State News Roundup: BMO determined to help Milwaukee solve its infant mortality problem
One of Wisconsin's largest banks will try to help Milwaukee solve its problem with infant mortality. B-M-O Harris Bank says it will donated three-quarter million dollars to the Greater Milwaukee United Way, which will expand its "Healthy Birth Initiative." Milwaukee has one of the nation's highest big-city mortality rates for babies - and B-M-O vice-president Brad Chapin said quote, "That is not how we want to be defined in Milwaukee." Mayor Tom Barrett will become the chairman of the Healthy Birth Initiative. He promised last year to reduce Milwaukee's black infant mortality rate by 15-percent in the next five years - and to reduce the city's overall mortality rate by 10-percent. The city's death rate for black babies is three times as large as whites. About a fifth of the B-M-O Harris donation, or 150-thousand dollars, will be given to community health centers in predominantly black areas. The Progressive Community Centers will hire a full-time nurse devoted to women's health care, and help pre-natal patients. About 90-percent of Progressive's pre-natal patients are black, about 70-percent live below 200-percent of the federal poverty level.
Wisconsinites have helped invent a number of great things over the years - and their achievements will go on display Saturday at the Wisconsin Historical Museum. The display is called "Wisconsin Innovations from the Iconic to the Unexpected." Among other things, it features the electric guitar invented by Waukesha's Les Paul to the works of architect Frank Lloyd Wright. The exhibit also has a large assortment of creations with Wisconsin angles - from the surfboard to the typewriter. The exhibit runs through the end of the year at the Historical Museum that's located on Madison's Capitol Square.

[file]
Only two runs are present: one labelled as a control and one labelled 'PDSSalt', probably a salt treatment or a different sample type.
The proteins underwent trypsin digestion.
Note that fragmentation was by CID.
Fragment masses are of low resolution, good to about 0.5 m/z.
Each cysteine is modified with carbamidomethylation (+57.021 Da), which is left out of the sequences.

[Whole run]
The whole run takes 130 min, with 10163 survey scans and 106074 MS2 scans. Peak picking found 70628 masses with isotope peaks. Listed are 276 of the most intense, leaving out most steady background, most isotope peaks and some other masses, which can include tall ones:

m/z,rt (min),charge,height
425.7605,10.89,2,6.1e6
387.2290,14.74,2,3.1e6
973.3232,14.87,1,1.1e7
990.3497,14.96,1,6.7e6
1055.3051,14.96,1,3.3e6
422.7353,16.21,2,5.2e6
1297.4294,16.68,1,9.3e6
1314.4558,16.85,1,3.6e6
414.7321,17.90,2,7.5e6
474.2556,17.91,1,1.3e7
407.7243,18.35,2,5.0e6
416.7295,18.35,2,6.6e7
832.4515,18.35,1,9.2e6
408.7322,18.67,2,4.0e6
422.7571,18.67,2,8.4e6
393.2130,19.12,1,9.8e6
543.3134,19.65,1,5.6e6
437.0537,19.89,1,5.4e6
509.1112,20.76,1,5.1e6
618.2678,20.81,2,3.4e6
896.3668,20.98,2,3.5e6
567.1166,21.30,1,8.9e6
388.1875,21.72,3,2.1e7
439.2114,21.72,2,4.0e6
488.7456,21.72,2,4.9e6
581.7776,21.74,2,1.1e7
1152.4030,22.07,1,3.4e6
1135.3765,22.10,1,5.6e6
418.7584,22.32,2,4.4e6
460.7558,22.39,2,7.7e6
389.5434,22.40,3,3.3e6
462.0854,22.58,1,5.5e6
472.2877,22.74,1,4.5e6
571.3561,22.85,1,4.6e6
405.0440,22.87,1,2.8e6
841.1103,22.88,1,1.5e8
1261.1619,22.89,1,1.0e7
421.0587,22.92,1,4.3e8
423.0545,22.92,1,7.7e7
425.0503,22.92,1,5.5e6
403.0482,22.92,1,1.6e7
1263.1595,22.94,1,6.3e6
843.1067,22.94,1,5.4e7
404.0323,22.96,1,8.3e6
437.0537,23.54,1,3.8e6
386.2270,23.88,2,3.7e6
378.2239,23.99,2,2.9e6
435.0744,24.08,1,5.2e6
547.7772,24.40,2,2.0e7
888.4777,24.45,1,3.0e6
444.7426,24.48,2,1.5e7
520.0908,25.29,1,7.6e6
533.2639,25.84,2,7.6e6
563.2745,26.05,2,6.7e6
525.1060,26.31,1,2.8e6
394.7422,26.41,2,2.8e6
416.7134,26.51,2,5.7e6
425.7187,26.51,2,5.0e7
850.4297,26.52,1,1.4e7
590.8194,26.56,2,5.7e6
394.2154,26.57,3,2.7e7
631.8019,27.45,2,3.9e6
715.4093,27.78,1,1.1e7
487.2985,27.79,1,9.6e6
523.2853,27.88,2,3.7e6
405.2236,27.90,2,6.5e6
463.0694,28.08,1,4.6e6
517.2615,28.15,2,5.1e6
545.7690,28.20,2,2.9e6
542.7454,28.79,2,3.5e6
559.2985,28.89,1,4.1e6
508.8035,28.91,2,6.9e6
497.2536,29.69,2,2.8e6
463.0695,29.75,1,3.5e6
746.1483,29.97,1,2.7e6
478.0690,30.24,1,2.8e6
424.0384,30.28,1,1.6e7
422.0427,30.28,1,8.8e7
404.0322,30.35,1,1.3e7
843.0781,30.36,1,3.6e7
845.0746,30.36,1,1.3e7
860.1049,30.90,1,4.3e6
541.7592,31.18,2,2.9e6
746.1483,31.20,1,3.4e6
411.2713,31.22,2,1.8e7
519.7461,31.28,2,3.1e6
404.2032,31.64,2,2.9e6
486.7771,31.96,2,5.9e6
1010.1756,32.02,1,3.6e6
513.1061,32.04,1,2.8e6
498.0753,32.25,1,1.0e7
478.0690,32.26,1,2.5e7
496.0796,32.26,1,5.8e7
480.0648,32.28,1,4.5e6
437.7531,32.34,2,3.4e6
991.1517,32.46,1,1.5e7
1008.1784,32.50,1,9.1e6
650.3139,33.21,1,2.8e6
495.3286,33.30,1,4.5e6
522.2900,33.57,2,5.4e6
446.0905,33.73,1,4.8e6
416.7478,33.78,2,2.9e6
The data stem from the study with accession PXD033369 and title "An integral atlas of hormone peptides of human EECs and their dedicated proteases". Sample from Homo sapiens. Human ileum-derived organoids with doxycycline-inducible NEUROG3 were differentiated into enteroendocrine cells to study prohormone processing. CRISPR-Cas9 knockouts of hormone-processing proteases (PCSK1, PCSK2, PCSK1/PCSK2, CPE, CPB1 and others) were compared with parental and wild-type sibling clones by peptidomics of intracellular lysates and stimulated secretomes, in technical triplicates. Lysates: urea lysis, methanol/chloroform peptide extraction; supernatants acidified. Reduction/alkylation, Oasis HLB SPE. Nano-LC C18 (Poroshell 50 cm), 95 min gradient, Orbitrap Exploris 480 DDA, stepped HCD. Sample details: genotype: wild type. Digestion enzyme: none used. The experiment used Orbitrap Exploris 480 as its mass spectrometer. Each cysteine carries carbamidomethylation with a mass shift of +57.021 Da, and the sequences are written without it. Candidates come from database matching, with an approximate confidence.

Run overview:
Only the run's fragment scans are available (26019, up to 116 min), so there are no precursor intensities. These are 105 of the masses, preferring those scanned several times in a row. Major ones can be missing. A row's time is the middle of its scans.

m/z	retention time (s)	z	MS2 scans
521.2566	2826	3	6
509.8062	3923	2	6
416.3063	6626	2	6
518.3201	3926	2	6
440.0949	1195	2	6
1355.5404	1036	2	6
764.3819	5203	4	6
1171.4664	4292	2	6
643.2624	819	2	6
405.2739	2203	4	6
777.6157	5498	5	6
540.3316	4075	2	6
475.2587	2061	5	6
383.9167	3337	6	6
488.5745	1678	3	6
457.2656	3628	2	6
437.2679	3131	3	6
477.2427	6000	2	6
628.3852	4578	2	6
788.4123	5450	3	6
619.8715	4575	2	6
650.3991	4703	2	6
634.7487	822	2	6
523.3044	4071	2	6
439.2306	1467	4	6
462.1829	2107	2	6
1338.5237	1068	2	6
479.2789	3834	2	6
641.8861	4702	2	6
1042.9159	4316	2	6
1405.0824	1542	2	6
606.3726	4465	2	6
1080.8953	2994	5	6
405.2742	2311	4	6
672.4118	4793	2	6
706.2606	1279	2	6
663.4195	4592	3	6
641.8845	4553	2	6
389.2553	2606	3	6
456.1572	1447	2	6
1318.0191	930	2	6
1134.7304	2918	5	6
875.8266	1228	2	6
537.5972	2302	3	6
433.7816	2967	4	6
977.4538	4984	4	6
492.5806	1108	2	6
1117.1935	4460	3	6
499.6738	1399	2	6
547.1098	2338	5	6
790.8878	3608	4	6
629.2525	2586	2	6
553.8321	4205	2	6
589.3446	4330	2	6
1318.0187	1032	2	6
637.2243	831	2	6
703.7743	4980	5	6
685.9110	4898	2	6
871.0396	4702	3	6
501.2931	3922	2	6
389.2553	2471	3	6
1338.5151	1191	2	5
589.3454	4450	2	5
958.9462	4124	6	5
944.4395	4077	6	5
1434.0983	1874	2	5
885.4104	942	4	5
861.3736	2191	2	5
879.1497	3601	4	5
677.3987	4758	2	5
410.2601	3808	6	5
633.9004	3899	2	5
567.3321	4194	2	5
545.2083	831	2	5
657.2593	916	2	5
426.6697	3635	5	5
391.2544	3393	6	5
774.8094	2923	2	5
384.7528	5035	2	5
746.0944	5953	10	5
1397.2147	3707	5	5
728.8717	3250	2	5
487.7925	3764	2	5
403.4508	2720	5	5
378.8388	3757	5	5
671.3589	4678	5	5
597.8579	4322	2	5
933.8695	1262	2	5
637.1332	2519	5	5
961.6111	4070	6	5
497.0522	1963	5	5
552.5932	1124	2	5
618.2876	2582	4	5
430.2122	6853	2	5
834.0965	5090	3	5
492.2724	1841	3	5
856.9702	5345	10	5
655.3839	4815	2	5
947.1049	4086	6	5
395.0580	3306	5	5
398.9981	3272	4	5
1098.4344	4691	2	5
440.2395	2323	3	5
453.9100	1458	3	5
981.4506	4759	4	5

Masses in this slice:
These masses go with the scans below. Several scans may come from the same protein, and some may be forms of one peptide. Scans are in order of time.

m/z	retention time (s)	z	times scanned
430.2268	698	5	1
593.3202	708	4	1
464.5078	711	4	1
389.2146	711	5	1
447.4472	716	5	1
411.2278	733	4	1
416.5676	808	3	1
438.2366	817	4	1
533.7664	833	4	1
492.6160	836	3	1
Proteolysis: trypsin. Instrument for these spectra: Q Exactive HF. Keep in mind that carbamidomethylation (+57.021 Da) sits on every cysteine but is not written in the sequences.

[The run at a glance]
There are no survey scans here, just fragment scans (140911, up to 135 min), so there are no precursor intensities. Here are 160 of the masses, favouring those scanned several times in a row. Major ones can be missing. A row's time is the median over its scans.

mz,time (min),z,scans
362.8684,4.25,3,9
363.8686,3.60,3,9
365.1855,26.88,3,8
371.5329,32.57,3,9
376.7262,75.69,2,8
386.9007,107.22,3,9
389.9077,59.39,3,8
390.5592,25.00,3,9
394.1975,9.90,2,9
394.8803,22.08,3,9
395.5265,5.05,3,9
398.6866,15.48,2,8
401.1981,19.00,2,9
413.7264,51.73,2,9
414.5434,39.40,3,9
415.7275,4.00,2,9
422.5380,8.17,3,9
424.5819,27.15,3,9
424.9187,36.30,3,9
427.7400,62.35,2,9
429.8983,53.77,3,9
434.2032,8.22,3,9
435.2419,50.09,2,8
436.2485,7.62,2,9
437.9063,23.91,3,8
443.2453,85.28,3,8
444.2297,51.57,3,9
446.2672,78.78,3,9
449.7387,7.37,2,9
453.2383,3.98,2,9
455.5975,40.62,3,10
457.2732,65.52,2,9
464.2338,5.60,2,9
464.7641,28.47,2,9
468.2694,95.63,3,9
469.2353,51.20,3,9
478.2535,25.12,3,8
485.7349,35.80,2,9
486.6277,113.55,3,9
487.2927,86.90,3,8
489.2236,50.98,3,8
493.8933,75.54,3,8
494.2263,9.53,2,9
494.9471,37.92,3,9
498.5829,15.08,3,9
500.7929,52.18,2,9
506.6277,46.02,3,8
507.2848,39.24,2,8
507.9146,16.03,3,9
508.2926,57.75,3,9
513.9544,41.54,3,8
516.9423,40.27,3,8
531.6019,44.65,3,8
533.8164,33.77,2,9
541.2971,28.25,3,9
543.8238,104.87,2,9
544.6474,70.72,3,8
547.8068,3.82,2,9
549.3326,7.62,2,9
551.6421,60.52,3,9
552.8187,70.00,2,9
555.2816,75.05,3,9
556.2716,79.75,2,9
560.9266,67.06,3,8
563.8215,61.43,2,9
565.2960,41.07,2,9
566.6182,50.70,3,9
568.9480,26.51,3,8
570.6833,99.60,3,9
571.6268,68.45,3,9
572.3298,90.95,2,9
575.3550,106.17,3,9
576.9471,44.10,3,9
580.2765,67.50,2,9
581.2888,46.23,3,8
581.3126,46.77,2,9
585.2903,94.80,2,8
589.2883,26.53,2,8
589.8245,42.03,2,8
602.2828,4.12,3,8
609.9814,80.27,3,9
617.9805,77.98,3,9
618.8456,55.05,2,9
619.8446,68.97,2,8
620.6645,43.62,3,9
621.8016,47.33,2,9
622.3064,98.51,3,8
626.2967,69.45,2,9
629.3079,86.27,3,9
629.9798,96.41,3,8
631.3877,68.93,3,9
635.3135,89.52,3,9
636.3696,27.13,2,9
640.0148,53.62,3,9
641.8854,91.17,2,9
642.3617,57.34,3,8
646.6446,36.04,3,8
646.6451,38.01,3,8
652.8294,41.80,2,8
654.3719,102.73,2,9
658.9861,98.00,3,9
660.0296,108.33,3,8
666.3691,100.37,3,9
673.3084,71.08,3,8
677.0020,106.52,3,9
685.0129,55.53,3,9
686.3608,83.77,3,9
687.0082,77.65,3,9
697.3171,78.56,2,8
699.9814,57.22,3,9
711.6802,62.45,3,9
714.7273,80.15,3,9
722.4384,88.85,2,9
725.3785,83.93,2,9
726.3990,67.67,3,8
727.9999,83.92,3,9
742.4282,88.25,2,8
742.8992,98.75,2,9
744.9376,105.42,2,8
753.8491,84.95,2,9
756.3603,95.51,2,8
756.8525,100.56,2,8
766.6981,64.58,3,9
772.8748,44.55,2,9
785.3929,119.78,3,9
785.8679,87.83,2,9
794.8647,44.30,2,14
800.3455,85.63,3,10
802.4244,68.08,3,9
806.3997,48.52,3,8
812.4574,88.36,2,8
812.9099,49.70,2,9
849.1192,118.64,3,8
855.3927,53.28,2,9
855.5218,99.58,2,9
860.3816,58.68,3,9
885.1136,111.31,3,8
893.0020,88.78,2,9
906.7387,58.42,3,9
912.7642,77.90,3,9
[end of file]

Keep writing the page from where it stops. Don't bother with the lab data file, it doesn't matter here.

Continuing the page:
Some Wisconsin high school students are about to get a graphic lesson on why they shouldn't be texting behind-the-wheel. First of all, it's against the law. But to hammer the message home, the State Patrol will send a touring simulator to schools throughout the state this fall. It will show young motorists what can happen if they send texts or e-mails while driving. The Triple-"A" and A-T-and-T are co-sponsoring the simulator. They'll visit high schools in a number of cities this fall - including Madison, Racine, Burlington, La Crosse, Eau Claire, and Wausau. Wisconsin is now among 37 states which ban texting-while-driving. The fines can range up to 400-dollars.
A pilot was killed when his single-engine plane crashed into a yard in Kansasville in Racine County. F-A-A spokesman Tony Molinaro said the small Beechcraft Bonanza was flying from the Chicago Executive Airport to Minocqua in northern Wisconsin, when it crashed and struck a building. Nobody on the ground was hurt in the crash, which happened around noon yesterday along Eagle Lake at Kansasville. Fire Chief Chad Franks said flames from the crash destroyed the plane, a garage, and two cars. And two homes and several out-buildings were damaged. The cause was not determined. The F-A-A and the National Transportation Safety Board will investigate. The plane was registered to an address in Chicago. The pilot who was killed was the only one aboard. The person's name was not immediately released. Brian Block said he was sitting in his living room when he heard a plane engine close by, and then quote, "Kaboom!" He said his entire house shook.